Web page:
Abstract

Traditionally, neoclassical economics, which assumes that people rationally maximize their self-interest, has strongly influenced public and private sector policymaking and implementation. Today, policymakers increasingly appreciate the applicability of the behavioral sciences, which advance a more realistic and complex view of individual, group, and organizational behavior. In this article, we summarize differences between traditional economic and behavioral approaches to policy. We take stock of reasons economists have been so successful in influencing policy and examine cases in which behavioral scientists have had substantial impact. We emphasize the benefits of a problem-driven approach and point to ways to more effectively bridge the gap between behavioral science and policy, with the goal of increasing both supply of and demand for behavioral insights in policymaking and practice.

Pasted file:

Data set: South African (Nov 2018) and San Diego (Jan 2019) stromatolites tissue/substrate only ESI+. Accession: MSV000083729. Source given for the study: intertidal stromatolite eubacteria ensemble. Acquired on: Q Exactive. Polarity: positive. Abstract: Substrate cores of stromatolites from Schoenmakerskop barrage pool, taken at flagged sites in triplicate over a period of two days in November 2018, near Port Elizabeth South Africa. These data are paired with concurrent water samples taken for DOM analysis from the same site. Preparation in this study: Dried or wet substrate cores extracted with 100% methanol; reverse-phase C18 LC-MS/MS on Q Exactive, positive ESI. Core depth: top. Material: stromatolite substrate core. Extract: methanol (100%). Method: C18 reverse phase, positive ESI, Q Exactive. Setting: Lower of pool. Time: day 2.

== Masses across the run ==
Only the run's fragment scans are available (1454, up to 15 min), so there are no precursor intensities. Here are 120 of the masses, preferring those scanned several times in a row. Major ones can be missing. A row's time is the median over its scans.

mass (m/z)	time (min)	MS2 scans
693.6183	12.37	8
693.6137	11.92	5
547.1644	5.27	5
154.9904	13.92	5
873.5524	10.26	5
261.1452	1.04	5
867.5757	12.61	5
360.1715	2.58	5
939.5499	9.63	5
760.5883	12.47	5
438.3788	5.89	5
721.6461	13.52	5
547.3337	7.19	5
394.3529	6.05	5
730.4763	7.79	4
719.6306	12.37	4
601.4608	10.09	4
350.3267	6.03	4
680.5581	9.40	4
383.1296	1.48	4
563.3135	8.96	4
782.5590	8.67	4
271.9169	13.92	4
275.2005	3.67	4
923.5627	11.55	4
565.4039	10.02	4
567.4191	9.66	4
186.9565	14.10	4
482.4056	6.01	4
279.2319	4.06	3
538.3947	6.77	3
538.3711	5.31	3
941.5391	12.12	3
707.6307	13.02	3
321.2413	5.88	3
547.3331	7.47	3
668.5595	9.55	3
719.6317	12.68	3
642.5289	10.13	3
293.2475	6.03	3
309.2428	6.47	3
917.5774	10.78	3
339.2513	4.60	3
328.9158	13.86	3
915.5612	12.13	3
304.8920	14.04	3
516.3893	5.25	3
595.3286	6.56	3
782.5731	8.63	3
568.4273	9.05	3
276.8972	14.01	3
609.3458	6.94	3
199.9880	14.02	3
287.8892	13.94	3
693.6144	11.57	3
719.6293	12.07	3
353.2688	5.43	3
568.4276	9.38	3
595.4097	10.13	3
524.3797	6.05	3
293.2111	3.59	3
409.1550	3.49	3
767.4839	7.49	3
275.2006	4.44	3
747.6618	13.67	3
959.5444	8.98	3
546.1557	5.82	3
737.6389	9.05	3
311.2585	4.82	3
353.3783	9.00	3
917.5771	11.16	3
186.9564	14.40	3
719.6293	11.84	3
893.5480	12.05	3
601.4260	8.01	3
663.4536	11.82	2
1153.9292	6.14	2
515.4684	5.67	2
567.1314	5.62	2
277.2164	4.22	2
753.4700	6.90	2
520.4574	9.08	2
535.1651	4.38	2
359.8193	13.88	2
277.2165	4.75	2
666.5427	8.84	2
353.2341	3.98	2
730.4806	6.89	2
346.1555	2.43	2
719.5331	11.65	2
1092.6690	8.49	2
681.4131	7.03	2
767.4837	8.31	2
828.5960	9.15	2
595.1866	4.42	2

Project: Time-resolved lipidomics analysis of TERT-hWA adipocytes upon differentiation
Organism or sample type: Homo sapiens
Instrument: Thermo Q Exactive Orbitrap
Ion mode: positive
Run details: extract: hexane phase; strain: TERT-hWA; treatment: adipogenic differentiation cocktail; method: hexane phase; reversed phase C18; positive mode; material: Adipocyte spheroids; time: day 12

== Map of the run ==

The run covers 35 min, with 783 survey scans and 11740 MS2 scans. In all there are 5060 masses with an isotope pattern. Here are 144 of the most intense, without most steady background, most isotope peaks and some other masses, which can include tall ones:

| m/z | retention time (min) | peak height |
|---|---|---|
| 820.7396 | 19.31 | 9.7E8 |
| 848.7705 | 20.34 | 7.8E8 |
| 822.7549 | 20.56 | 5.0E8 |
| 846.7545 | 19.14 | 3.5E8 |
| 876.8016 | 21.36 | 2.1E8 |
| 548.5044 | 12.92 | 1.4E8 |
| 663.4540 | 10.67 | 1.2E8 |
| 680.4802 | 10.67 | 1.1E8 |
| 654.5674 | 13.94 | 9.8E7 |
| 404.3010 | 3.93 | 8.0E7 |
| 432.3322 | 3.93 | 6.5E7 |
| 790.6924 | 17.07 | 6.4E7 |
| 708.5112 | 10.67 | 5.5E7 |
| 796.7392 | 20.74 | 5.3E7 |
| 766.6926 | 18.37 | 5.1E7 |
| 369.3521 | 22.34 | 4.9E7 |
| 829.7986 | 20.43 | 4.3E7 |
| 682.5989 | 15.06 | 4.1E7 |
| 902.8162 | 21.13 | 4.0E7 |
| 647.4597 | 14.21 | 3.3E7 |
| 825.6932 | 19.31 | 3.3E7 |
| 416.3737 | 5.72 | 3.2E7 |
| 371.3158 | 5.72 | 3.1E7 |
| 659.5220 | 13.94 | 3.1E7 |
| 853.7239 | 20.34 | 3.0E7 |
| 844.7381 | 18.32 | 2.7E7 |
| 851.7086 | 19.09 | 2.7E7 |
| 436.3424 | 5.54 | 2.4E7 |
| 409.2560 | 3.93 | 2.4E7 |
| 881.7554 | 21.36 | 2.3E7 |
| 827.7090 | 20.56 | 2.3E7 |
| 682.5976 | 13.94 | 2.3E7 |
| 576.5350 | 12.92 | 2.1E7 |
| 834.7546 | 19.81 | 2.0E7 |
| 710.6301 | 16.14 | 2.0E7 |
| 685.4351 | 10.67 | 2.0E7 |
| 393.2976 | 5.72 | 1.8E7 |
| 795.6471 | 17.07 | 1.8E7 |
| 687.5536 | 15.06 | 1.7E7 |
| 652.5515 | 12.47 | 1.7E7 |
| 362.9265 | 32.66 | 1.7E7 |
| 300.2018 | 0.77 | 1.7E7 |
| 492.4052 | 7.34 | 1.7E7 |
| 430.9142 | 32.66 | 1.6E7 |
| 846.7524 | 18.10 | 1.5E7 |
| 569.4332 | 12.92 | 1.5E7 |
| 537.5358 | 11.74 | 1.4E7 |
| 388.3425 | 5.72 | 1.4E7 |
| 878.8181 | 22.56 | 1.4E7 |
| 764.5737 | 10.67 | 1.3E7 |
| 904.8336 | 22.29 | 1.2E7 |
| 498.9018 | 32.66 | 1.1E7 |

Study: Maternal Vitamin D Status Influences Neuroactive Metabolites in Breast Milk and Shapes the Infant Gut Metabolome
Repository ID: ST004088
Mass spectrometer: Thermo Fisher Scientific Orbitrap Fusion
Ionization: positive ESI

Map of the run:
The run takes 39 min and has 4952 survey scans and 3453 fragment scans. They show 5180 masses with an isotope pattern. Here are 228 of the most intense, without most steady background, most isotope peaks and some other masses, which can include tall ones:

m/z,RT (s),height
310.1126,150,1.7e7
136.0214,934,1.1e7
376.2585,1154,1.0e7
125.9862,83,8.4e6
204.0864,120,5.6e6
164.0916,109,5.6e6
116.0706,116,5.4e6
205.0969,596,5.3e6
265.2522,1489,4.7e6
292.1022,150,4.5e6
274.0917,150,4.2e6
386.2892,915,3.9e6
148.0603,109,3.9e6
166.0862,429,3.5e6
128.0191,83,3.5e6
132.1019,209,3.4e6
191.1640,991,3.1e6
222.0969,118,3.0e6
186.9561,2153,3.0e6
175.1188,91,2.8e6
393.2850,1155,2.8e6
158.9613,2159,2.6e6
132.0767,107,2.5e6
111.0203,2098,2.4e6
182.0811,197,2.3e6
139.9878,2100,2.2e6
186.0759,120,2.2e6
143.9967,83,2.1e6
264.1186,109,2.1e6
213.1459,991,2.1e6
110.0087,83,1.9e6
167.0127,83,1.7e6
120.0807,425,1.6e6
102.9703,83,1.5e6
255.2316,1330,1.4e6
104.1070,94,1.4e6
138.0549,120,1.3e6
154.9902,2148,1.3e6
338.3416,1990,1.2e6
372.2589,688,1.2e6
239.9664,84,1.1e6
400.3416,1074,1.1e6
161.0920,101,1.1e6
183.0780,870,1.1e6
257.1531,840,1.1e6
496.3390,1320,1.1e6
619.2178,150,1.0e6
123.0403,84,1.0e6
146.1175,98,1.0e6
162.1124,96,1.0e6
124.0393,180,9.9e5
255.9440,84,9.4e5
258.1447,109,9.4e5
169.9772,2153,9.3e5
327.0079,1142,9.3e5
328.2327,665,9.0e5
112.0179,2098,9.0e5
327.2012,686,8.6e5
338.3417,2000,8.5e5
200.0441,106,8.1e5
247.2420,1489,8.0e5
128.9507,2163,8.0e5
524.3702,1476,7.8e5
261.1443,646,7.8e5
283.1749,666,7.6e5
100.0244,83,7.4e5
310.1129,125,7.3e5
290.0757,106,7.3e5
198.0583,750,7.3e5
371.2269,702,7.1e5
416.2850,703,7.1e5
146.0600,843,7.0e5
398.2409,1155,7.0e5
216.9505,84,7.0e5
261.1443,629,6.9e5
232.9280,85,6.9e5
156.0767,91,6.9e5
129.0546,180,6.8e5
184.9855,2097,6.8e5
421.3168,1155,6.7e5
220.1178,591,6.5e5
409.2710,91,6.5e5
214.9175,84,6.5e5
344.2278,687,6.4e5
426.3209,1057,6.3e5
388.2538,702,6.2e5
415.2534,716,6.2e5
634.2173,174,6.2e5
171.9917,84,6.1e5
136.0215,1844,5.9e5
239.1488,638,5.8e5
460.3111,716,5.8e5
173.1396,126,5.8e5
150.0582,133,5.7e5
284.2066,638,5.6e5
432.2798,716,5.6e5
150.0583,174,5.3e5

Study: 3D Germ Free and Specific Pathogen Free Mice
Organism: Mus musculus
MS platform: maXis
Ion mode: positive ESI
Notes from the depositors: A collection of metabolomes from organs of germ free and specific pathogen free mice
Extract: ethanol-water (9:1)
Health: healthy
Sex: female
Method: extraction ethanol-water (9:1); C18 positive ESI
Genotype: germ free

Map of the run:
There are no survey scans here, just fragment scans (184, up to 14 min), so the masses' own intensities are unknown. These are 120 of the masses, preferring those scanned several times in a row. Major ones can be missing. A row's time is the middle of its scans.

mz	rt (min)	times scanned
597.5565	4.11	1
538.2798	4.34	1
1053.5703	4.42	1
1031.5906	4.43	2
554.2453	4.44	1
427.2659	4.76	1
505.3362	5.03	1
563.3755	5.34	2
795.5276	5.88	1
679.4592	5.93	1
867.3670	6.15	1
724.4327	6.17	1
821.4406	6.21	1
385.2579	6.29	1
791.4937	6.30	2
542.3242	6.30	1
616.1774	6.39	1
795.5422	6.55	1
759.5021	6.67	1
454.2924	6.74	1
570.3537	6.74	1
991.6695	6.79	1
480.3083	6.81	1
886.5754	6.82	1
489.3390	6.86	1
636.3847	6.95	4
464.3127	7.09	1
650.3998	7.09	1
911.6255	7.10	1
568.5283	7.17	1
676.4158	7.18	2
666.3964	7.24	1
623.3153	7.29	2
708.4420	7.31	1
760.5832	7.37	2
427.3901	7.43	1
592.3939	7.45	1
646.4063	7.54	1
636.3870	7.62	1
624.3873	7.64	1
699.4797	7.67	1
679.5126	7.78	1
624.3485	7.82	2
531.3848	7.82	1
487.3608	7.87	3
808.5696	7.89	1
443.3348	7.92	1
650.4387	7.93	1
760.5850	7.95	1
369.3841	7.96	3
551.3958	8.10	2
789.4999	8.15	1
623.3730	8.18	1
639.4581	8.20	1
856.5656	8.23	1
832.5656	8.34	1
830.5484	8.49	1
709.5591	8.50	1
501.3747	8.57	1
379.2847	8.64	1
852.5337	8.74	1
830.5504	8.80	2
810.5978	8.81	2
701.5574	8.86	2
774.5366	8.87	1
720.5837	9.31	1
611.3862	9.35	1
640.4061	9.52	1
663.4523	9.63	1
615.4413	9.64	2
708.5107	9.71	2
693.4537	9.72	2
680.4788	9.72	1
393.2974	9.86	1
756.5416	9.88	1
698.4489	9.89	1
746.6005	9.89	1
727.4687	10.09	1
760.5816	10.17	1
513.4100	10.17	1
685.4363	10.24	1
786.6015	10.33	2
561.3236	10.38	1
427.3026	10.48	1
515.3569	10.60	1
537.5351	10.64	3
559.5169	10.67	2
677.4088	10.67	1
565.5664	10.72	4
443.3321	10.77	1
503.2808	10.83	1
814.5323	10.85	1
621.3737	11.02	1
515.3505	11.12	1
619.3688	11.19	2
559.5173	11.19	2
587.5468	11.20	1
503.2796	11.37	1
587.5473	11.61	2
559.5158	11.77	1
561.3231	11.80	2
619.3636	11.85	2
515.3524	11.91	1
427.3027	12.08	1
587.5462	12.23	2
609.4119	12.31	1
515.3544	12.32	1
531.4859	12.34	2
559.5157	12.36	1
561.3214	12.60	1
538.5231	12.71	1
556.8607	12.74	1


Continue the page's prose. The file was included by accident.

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Additional Information

ISSN
2379-4615
Print ISSN
2379-4607
Pages
pp. 1-12
Launched on MUSE
2016-02-01
Open Access
No
Archive Status
Will Be Archived 2023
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